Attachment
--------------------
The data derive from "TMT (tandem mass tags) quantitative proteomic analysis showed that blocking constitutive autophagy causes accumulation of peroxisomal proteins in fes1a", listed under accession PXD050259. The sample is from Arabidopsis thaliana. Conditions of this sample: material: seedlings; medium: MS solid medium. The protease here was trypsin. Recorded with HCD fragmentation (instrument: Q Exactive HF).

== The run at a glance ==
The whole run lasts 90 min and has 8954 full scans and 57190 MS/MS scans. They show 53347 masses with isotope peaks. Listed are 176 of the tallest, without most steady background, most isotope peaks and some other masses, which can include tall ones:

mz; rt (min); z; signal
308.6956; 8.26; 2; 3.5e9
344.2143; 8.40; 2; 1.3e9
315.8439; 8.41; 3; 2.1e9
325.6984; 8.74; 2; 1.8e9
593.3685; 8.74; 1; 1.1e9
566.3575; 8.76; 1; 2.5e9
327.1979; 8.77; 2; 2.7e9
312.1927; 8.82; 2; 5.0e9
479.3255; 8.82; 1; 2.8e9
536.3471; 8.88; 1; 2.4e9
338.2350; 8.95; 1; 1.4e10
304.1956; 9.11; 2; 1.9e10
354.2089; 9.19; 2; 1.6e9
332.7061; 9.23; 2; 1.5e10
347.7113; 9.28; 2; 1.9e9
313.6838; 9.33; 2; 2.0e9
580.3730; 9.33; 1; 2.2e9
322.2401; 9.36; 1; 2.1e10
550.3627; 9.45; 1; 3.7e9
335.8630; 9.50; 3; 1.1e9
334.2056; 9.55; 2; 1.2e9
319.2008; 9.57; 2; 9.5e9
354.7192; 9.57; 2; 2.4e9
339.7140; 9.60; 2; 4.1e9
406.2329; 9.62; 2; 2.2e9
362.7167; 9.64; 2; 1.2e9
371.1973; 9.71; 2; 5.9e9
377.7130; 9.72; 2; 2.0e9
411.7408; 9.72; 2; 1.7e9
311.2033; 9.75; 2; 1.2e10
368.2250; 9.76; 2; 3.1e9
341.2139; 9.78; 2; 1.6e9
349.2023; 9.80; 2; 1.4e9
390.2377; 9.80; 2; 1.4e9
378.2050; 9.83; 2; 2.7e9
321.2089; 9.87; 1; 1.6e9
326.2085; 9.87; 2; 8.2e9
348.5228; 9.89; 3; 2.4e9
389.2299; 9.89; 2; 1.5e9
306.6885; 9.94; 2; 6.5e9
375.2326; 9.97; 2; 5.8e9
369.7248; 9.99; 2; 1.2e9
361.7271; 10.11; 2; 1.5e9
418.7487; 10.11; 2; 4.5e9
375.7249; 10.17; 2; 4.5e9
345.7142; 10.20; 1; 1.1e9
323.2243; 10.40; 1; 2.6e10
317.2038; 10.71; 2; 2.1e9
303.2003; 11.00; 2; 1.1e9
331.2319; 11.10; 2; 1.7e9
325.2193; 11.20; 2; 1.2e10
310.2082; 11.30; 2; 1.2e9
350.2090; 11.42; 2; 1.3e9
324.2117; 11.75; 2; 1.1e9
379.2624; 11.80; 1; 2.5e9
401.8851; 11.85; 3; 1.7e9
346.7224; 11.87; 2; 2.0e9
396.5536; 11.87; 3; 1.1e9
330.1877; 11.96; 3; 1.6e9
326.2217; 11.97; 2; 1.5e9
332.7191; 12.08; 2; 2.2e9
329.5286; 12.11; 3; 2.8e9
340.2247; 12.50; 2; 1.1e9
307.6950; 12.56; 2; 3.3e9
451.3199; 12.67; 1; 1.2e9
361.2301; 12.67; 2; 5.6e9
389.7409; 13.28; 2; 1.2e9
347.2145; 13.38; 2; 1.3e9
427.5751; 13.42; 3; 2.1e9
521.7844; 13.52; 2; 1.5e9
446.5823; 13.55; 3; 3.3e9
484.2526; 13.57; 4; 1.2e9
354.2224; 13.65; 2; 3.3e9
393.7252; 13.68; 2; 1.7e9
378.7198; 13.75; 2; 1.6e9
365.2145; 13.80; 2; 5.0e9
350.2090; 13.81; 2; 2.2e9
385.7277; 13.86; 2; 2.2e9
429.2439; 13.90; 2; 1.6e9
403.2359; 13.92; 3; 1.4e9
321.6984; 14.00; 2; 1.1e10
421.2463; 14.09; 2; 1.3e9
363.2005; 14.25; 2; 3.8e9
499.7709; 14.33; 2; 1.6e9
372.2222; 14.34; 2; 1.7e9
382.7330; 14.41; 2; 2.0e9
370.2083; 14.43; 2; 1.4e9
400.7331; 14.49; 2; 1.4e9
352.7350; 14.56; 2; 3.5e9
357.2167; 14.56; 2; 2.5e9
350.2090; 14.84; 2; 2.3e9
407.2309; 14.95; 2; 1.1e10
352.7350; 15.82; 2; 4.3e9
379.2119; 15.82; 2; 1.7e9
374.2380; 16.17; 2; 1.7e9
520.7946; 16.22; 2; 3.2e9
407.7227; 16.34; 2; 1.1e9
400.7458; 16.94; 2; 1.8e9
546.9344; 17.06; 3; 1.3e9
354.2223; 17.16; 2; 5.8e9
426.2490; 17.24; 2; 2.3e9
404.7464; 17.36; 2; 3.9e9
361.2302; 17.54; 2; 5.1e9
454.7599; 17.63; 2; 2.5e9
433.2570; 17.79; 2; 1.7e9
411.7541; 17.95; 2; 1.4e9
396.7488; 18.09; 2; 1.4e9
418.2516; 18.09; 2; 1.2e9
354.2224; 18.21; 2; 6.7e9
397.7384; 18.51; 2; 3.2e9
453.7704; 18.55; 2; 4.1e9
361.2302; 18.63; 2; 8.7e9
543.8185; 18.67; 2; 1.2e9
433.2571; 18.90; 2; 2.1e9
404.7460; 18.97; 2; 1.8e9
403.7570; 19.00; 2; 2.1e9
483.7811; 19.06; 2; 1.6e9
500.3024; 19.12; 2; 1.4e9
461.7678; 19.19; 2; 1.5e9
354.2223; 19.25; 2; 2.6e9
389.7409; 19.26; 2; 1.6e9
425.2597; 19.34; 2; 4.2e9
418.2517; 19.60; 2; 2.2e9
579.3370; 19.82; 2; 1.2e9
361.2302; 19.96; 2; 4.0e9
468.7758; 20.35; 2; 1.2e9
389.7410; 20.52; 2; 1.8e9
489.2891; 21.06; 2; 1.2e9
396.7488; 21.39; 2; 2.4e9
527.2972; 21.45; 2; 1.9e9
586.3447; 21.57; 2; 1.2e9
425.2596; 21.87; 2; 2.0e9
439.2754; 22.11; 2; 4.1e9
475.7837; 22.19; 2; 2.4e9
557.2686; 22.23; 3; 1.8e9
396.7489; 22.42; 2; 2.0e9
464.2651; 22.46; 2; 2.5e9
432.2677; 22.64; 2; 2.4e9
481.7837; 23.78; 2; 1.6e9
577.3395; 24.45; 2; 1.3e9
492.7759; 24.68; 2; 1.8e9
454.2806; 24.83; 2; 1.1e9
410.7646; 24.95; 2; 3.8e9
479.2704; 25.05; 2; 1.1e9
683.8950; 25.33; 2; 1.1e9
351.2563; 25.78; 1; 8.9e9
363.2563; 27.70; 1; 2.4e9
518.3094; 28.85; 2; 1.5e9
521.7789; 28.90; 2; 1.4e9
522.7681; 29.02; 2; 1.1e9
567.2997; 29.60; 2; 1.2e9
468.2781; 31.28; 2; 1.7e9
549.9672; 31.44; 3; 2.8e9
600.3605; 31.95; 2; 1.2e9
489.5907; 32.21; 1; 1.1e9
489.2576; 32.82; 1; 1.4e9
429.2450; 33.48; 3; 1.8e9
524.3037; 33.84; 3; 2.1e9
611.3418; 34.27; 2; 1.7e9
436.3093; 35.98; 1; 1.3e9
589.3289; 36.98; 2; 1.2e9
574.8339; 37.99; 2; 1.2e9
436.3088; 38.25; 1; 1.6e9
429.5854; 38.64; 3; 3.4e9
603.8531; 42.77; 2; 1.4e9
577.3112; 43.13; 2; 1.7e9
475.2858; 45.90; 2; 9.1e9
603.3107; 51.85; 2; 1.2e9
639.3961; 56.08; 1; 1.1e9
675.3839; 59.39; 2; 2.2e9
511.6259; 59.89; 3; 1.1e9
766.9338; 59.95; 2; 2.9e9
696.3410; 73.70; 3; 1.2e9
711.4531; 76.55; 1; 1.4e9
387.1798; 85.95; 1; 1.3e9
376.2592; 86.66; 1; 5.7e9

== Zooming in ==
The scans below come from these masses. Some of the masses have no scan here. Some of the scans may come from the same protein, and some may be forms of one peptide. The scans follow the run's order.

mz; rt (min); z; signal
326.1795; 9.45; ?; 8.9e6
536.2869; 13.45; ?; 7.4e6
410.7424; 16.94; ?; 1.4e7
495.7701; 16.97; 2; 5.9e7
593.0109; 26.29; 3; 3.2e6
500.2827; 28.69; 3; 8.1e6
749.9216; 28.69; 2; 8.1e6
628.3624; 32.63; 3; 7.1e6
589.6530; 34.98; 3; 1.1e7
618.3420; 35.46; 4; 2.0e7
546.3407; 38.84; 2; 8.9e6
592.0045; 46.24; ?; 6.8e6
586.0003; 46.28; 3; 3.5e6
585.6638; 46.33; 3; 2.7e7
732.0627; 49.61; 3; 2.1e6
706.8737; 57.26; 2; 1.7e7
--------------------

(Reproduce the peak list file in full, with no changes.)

The data derive from "TMT (tandem mass tags) quantitative proteomic analysis showed that blocking constitutive autophagy causes accumulation of peroxisomal proteins in fes1a", listed under accession PXD050259. The sample is from Arabidopsis thaliana. Conditions of this sample: material: seedlings; medium: MS solid medium. The protease here was trypsin. Recorded with HCD fragmentation (instrument: Q Exactive HF).

== The run at a glance ==
The whole run lasts 90 min and has 8954 full scans and 57190 MS/MS scans. They show 53347 masses with isotope peaks. Listed are 176 of the tallest, without most steady background, most isotope peaks and some other masses, which can include tall ones:

mz; rt (min); z; signal
308.6956; 8.26; 2; 3.5e9
344.2143; 8.40; 2; 1.3e9
315.8439; 8.41; 3; 2.1e9
325.6984; 8.74; 2; 1.8e9
593.3685; 8.74; 1; 1.1e9
566.3575; 8.76; 1; 2.5e9
327.1979; 8.77; 2; 2.7e9
312.1927; 8.82; 2; 5.0e9
479.3255; 8.82; 1; 2.8e9
536.3471; 8.88; 1; 2.4e9
338.2350; 8.95; 1; 1.4e10
304.1956; 9.11; 2; 1.9e10
354.2089; 9.19; 2; 1.6e9
332.7061; 9.23; 2; 1.5e10
347.7113; 9.28; 2; 1.9e9
313.6838; 9.33; 2; 2.0e9
580.3730; 9.33; 1; 2.2e9
322.2401; 9.36; 1; 2.1e10
550.3627; 9.45; 1; 3.7e9
335.8630; 9.50; 3; 1.1e9
334.2056; 9.55; 2; 1.2e9
319.2008; 9.57; 2; 9.5e9
354.7192; 9.57; 2; 2.4e9
339.7140; 9.60; 2; 4.1e9
406.2329; 9.62; 2; 2.2e9
362.7167; 9.64; 2; 1.2e9
371.1973; 9.71; 2; 5.9e9
377.7130; 9.72; 2; 2.0e9
411.7408; 9.72; 2; 1.7e9
311.2033; 9.75; 2; 1.2e10
368.2250; 9.76; 2; 3.1e9
341.2139; 9.78; 2; 1.6e9
349.2023; 9.80; 2; 1.4e9
390.2377; 9.80; 2; 1.4e9
378.2050; 9.83; 2; 2.7e9
321.2089; 9.87; 1; 1.6e9
326.2085; 9.87; 2; 8.2e9
348.5228; 9.89; 3; 2.4e9
389.2299; 9.89; 2; 1.5e9
306.6885; 9.94; 2; 6.5e9
375.2326; 9.97; 2; 5.8e9
369.7248; 9.99; 2; 1.2e9
361.7271; 10.11; 2; 1.5e9
418.7487; 10.11; 2; 4.5e9
375.7249; 10.17; 2; 4.5e9
345.7142; 10.20; 1; 1.1e9
323.2243; 10.40; 1; 2.6e10
317.2038; 10.71; 2; 2.1e9
303.2003; 11.00; 2; 1.1e9
331.2319; 11.10; 2; 1.7e9
325.2193; 11.20; 2; 1.2e10
310.2082; 11.30; 2; 1.2e9
350.2090; 11.42; 2; 1.3e9
324.2117; 11.75; 2; 1.1e9
379.2624; 11.80; 1; 2.5e9
401.8851; 11.85; 3; 1.7e9
346.7224; 11.87; 2; 2.0e9
396.5536; 11.87; 3; 1.1e9
330.1877; 11.96; 3; 1.6e9
326.2217; 11.97; 2; 1.5e9
332.7191; 12.08; 2; 2.2e9
329.5286; 12.11; 3; 2.8e9
340.2247; 12.50; 2; 1.1e9
307.6950; 12.56; 2; 3.3e9
451.3199; 12.67; 1; 1.2e9
361.2301; 12.67; 2; 5.6e9
389.7409; 13.28; 2; 1.2e9
347.2145; 13.38; 2; 1.3e9
427.5751; 13.42; 3; 2.1e9
521.7844; 13.52; 2; 1.5e9
446.5823; 13.55; 3; 3.3e9
484.2526; 13.57; 4; 1.2e9
354.2224; 13.65; 2; 3.3e9
393.7252; 13.68; 2; 1.7e9
378.7198; 13.75; 2; 1.6e9
365.2145; 13.80; 2; 5.0e9
350.2090; 13.81; 2; 2.2e9
385.7277; 13.86; 2; 2.2e9
429.2439; 13.90; 2; 1.6e9
403.2359; 13.92; 3; 1.4e9
321.6984; 14.00; 2; 1.1e10
421.2463; 14.09; 2; 1.3e9
363.2005; 14.25; 2; 3.8e9
499.7709; 14.33; 2; 1.6e9
372.2222; 14.34; 2; 1.7e9
382.7330; 14.41; 2; 2.0e9
370.2083; 14.43; 2; 1.4e9
400.7331; 14.49; 2; 1.4e9
352.7350; 14.56; 2; 3.5e9
357.2167; 14.56; 2; 2.5e9
350.2090; 14.84; 2; 2.3e9
407.2309; 14.95; 2; 1.1e10
352.7350; 15.82; 2; 4.3e9
379.2119; 15.82; 2; 1.7e9
374.2380; 16.17; 2; 1.7e9
520.7946; 16.22; 2; 3.2e9
407.7227; 16.34; 2; 1.1e9
400.7458; 16.94; 2; 1.8e9
546.9344; 17.06; 3; 1.3e9
354.2223; 17.16; 2; 5.8e9
426.2490; 17.24; 2; 2.3e9
404.7464; 17.36; 2; 3.9e9
361.2302; 17.54; 2; 5.1e9
454.7599; 17.63; 2; 2.5e9
433.2570; 17.79; 2; 1.7e9
411.7541; 17.95; 2; 1.4e9
396.7488; 18.09; 2; 1.4e9
418.2516; 18.09; 2; 1.2e9
354.2224; 18.21; 2; 6.7e9
397.7384; 18.51; 2; 3.2e9
453.7704; 18.55; 2; 4.1e9
361.2302; 18.63; 2; 8.7e9
543.8185; 18.67; 2; 1.2e9
433.2571; 18.90; 2; 2.1e9
404.7460; 18.97; 2; 1.8e9
403.7570; 19.00; 2; 2.1e9
483.7811; 19.06; 2; 1.6e9
500.3024; 19.12; 2; 1.4e9
461.7678; 19.19; 2; 1.5e9
354.2223; 19.25; 2; 2.6e9
389.7409; 19.26; 2; 1.6e9
425.2597; 19.34; 2; 4.2e9
418.2517; 19.60; 2; 2.2e9
579.3370; 19.82; 2; 1.2e9
361.2302; 19.96; 2; 4.0e9
468.7758; 20.35; 2; 1.2e9
389.7410; 20.52; 2; 1.8e9
489.2891; 21.06; 2; 1.2e9
396.7488; 21.39; 2; 2.4e9
527.2972; 21.45; 2; 1.9e9
586.3447; 21.57; 2; 1.2e9
425.2596; 21.87; 2; 2.0e9
439.2754; 22.11; 2; 4.1e9
475.7837; 22.19; 2; 2.4e9
557.2686; 22.23; 3; 1.8e9
396.7489; 22.42; 2; 2.0e9
464.2651; 22.46; 2; 2.5e9
432.2677; 22.64; 2; 2.4e9
481.7837; 23.78; 2; 1.6e9
577.3395; 24.45; 2; 1.3e9
492.7759; 24.68; 2; 1.8e9
454.2806; 24.83; 2; 1.1e9
410.7646; 24.95; 2; 3.8e9
479.2704; 25.05; 2; 1.1e9
683.8950; 25.33; 2; 1.1e9
351.2563; 25.78; 1; 8.9e9
363.2563; 27.70; 1; 2.4e9
518.3094; 28.85; 2; 1.5e9
521.7789; 28.90; 2; 1.4e9
522.7681; 29.02; 2; 1.1e9
567.2997; 29.60; 2; 1.2e9
468.2781; 31.28; 2; 1.7e9
549.9672; 31.44; 3; 2.8e9
600.3605; 31.95; 2; 1.2e9
489.5907; 32.21; 1; 1.1e9
489.2576; 32.82; 1; 1.4e9
429.2450; 33.48; 3; 1.8e9
524.3037; 33.84; 3; 2.1e9
611.3418; 34.27; 2; 1.7e9
436.3093; 35.98; 1; 1.3e9
589.3289; 36.98; 2; 1.2e9
574.8339; 37.99; 2; 1.2e9
436.3088; 38.25; 1; 1.6e9
429.5854; 38.64; 3; 3.4e9
603.8531; 42.77; 2; 1.4e9
577.3112; 43.13; 2; 1.7e9
475.2858; 45.90; 2; 9.1e9
603.3107; 51.85; 2; 1.2e9
639.3961; 56.08; 1; 1.1e9
675.3839; 59.39; 2; 2.2e9
511.6259; 59.89; 3; 1.1e9
766.9338; 59.95; 2; 2.9e9
696.3410; 73.70; 3; 1.2e9
711.4531; 76.55; 1; 1.4e9
387.1798; 85.95; 1; 1.3e9
376.2592; 86.66; 1; 5.7e9

== Zooming in ==
The scans below come from these masses. Some of the masses have no scan here. Some of the scans may come from the same protein, and some may be forms of one peptide. The scans follow the run's order.

mz; rt (min); z; signal
326.1795; 9.45; ?; 8.9e6
536.2869; 13.45; ?; 7.4e6
410.7424; 16.94; ?; 1.4e7
495.7701; 16.97; 2; 5.9e7
593.0109; 26.29; 3; 3.2e6
500.2827; 28.69; 3; 8.1e6
749.9216; 28.69; 2; 8.1e6
628.3624; 32.63; 3; 7.1e6
589.6530; 34.98; 3; 1.1e7
618.3420; 35.46; 4; 2.0e7
546.3407; 38.84; 2; 8.9e6
592.0045; 46.24; ?; 6.8e6
586.0003; 46.28; 3; 3.5e6
585.6638; 46.33; 3; 2.7e7
732.0627; 49.61; 3; 2.1e6
706.8737; 57.26; 2; 1.7e7